Dinner Honouring Gino Farnetti-Bragaglia’s story

The Peace Through Valour Committee will hold a dinner in Toronto to honour Gino Farnetti-Bragaglia and the families of the Canadian soldiers who “adopted” him 70 years ago. This event will take place June 20th 2014 at Montecassino Hotel and Event Centre.

The Story of Gino Farnetti-Bragaglia

In June 1944, following a deadly battle between Canadian and German Armoured units in the
town of Torrice, near Frosinone, members of a Canadian Transport Unit conducting re-supply
tasks found an almost naked little Italian boy close to the battle ruins. He was obviously malnourished with a stomach so badly bloated that he resembled a bowling pin. His name
was ‘Gino’ and the Canadian soldiers determined that he was between four and five years old.

After caring for his wounds and giving him food, the Canadian soldiers determined that this little boy was now an orphan and homeless. They were unable to locate relatives and there was no one to feed or look after him. Most people from the surrounding villages were destitute: it was far better for him to stay with ‘I Canadesi’.

Three Canadian soldiers – Lloyd ‘Red’ Oliver, Paul Hagen and Mert Massey took little Gino under
their wings and became his mentors and tutors. He was given a uniform and became the
mascot of the Royal Canadian Service Corps Company. Red taught Gino the English alphabet,
numbers and the Bible. The little boy learned quickly and very soon was able to speak English and go around the camp in his little bicycle as a dispatch rider. He went North with his
Canadian ‘guardian angels’, as he would call them, and spent Christmas 1944 in Ravenna.

In February 1945 the Canadian soldiers left Italy to join the rest of the Canadian Army in Western Europe. Gino could not accompany his Canadian “amici” and was left near Ravenna with a local family, adopted only on condition that he could stay in touch with his Canadian ‘guardian angels’, which he did until they passed away (the last one to die was Red Oliver in July 2012). Gino did not have a birth certificate or other documents. He went to school, but could not be enrolled because no one knew his real name or date or place of birth. He was a real person but, in legal terms, he did not exist. In 1954 the court gave him the name of Gino Farnetti. After ten years from the day when he was rescued, he did exist, albeit with an adopted name!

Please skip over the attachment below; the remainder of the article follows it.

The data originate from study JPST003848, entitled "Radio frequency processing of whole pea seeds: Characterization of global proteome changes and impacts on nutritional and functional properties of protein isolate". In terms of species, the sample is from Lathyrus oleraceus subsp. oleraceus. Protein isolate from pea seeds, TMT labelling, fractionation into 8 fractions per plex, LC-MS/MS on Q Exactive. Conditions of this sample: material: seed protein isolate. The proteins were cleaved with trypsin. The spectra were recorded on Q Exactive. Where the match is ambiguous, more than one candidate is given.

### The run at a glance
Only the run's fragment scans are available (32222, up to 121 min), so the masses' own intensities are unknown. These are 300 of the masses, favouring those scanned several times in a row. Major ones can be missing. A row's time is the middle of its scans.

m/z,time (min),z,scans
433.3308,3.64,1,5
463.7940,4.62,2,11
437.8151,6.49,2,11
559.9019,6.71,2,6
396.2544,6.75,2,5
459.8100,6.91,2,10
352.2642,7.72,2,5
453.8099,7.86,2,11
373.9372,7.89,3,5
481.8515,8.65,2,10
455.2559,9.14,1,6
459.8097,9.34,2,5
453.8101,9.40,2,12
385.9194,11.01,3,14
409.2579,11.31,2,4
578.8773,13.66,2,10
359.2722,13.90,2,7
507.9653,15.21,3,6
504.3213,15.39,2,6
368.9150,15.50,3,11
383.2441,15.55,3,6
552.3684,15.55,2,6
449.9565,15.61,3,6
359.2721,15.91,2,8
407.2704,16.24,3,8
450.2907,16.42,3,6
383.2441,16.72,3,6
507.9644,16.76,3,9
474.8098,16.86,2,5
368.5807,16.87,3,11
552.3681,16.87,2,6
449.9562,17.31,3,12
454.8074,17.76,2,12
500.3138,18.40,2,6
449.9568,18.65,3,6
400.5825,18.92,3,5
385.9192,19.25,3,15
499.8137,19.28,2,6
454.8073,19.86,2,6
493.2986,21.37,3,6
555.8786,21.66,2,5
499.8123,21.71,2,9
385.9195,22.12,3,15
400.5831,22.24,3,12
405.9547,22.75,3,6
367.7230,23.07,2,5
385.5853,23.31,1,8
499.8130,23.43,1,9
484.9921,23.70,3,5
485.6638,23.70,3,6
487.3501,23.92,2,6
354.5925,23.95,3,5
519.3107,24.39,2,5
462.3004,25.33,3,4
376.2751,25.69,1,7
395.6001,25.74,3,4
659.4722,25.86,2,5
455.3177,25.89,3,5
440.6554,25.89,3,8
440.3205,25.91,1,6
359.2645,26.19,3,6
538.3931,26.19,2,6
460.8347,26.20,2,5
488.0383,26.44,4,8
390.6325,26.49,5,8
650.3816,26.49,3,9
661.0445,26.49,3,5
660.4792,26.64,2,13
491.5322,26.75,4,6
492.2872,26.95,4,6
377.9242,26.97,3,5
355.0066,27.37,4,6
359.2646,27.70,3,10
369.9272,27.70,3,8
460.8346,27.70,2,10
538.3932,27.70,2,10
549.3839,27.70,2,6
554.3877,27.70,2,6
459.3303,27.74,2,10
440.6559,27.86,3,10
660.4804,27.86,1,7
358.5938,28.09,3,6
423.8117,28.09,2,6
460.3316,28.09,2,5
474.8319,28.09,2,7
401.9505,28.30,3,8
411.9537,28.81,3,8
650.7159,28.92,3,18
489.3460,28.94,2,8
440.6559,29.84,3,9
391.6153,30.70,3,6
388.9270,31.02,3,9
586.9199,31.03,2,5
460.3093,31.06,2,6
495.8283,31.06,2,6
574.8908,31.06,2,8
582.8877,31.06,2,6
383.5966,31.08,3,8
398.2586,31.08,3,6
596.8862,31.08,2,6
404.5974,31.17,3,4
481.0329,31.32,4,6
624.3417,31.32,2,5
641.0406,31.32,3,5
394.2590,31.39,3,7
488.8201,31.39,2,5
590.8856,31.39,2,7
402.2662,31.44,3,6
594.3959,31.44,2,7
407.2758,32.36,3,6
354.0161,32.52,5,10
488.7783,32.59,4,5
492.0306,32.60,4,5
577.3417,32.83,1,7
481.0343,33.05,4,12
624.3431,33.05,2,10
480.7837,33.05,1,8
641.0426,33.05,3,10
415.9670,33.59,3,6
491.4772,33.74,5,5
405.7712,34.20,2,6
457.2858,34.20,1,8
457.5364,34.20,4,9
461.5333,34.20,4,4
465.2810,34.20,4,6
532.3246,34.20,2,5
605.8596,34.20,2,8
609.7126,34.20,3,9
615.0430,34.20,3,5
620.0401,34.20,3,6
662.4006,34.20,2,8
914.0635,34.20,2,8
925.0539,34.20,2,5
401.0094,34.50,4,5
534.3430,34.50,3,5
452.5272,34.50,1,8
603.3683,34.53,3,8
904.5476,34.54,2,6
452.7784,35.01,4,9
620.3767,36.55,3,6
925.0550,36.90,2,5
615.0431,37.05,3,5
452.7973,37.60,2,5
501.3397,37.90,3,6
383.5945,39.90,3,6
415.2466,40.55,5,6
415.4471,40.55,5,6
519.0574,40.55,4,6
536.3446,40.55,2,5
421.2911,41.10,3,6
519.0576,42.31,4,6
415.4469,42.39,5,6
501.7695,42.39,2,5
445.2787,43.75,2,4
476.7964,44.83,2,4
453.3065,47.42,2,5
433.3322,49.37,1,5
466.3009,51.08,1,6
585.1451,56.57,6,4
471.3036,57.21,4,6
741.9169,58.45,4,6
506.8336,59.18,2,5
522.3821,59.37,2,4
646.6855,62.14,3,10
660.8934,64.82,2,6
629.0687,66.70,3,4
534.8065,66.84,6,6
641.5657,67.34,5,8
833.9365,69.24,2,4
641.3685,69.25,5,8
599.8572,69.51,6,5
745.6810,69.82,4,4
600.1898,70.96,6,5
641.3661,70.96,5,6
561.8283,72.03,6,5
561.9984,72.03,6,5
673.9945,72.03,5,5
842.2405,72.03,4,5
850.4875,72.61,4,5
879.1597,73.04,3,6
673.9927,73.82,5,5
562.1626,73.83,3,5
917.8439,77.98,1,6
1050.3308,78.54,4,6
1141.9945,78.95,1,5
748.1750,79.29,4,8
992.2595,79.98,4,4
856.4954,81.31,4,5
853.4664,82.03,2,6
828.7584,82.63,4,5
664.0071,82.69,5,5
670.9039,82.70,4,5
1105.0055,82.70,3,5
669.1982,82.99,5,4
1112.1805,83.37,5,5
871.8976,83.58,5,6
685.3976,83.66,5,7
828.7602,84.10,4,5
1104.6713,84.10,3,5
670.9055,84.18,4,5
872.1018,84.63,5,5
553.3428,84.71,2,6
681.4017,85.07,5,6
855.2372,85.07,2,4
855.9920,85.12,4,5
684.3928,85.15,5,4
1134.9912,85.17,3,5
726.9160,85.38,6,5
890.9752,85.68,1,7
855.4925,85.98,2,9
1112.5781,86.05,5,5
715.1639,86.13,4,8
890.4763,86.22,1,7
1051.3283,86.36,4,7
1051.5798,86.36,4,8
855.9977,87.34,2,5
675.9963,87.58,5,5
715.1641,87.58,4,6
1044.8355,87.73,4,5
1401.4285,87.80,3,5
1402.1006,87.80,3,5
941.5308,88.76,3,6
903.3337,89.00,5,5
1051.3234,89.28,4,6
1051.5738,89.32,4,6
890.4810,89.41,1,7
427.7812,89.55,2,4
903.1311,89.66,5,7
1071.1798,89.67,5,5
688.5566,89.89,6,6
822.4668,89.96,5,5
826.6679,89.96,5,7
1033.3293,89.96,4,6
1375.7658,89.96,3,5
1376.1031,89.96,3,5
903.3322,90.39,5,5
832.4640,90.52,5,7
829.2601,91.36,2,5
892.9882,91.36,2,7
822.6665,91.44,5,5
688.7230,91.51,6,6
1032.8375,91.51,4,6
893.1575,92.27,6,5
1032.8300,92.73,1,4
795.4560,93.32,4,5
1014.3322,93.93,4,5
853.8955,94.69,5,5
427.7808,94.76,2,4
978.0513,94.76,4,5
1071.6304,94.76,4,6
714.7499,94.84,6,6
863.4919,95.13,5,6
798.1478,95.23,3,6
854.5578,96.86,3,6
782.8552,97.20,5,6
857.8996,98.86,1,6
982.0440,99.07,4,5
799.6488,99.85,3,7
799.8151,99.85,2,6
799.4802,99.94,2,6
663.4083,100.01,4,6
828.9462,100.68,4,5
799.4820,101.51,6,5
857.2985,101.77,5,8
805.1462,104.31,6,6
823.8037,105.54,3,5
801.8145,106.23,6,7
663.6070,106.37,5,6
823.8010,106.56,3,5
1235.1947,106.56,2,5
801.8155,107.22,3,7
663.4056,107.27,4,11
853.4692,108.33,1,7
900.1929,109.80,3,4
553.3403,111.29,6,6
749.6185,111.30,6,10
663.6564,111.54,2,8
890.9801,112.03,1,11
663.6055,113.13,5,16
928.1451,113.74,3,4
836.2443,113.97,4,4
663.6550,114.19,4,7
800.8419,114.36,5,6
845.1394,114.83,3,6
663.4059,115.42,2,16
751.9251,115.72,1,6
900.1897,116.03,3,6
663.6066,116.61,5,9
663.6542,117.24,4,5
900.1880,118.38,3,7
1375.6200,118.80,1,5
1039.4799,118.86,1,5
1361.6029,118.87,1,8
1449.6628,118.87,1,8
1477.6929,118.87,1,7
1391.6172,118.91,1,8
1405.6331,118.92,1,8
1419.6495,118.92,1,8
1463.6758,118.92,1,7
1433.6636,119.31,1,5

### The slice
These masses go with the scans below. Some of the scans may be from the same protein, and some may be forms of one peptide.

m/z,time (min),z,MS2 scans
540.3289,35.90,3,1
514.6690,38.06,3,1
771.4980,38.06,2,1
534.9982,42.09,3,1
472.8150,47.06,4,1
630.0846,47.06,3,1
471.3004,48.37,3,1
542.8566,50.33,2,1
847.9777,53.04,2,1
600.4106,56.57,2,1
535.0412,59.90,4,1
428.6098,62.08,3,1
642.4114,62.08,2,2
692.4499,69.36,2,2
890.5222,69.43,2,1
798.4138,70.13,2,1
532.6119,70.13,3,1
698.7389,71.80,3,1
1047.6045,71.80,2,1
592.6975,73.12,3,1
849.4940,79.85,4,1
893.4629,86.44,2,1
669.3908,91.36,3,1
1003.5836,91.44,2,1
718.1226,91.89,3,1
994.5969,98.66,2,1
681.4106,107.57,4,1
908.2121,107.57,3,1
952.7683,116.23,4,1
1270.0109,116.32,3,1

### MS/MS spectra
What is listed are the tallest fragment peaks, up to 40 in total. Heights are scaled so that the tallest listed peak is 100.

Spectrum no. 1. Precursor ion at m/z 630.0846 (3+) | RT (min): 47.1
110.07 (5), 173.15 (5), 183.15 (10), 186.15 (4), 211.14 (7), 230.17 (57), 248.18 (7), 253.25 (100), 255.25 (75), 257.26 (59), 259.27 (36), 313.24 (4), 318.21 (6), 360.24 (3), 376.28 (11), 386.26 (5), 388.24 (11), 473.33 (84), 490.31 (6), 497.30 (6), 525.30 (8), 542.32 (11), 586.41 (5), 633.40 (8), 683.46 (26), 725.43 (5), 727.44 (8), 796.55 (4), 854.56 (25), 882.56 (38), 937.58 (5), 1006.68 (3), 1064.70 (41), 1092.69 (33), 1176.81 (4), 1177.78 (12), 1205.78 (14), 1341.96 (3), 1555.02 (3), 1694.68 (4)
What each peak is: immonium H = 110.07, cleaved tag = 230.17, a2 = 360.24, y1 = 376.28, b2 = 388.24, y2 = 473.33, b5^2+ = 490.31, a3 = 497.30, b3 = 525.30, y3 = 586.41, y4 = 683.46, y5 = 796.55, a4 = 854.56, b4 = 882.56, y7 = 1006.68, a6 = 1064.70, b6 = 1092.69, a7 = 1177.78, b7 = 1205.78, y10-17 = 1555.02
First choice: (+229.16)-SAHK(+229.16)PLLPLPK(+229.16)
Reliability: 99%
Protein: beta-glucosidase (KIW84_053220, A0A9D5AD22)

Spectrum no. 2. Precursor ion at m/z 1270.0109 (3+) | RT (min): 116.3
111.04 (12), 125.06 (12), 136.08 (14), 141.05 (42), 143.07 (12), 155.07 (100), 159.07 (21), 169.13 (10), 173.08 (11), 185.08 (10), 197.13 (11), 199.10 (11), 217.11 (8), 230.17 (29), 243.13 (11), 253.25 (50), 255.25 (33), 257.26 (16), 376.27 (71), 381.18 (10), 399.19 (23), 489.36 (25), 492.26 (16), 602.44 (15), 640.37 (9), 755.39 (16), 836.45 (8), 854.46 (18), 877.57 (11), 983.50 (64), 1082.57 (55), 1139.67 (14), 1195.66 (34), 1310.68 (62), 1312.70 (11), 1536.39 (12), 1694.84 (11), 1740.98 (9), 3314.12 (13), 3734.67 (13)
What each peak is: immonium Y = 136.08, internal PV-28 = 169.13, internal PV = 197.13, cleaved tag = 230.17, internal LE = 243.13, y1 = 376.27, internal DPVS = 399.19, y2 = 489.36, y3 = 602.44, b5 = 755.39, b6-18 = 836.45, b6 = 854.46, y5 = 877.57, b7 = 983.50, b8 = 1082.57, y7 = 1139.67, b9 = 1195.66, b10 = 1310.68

Just over three years ago, through the work of Mariangela Rondinelli, a researcher and writer
from Bagnacavallo (near Ravenna), together with her war-time friends and collaborators,Paolo
Sbarbada, Maurizio Federico, Costantino Jadecola and Italo-Canadian Gianni Blasi, the complete
story of Gino began to emerge. They were able to trace Gino, meet him, and talk to two of
his Canadian friends still alive, Paul Hagen and Lloyd Oliver, and to Mrs Farnetti. Thanks to the
many documents Gino had gathered and to the contribution of many friends, they were able to
tell Gino’s detailed story from that day in June 1944 when he was rescued by Canadian soldiers.

Sadly it was discovered that Gino’s parents perished in the war and his brother did not live long enough for him to meet again since he became an orphan of the war. On December 16, 2012 an official ceremony was held at the Torrice Council Chamber and Gino was given an
honorary citizenship of the town. He visited the cemetery nearby where his parents, brother and other close relatives rest in peace. He is now a happy soul: he has found his roots. Interestingly and coincidentally his only living relatives still alive are a niece and nephew who reside in Montreal and who Gino has yet to meet.

Tony Battista, former Canadian Defence Attaché to Italy, undertook to invite Gino to Canada on
the 70th anniversary of that battle between German and Canadian Armoured Units. He joined
his efforts with The Peace Through Valour Committee and the organizers of Operation Husky
2013 to develop a Canadian visit program for Gino and his researchers, who will arrive in mid-
June. Events are being planned for Montreal and Ottawa on June 16th and 18th respectively,
and Toronto on June 20th.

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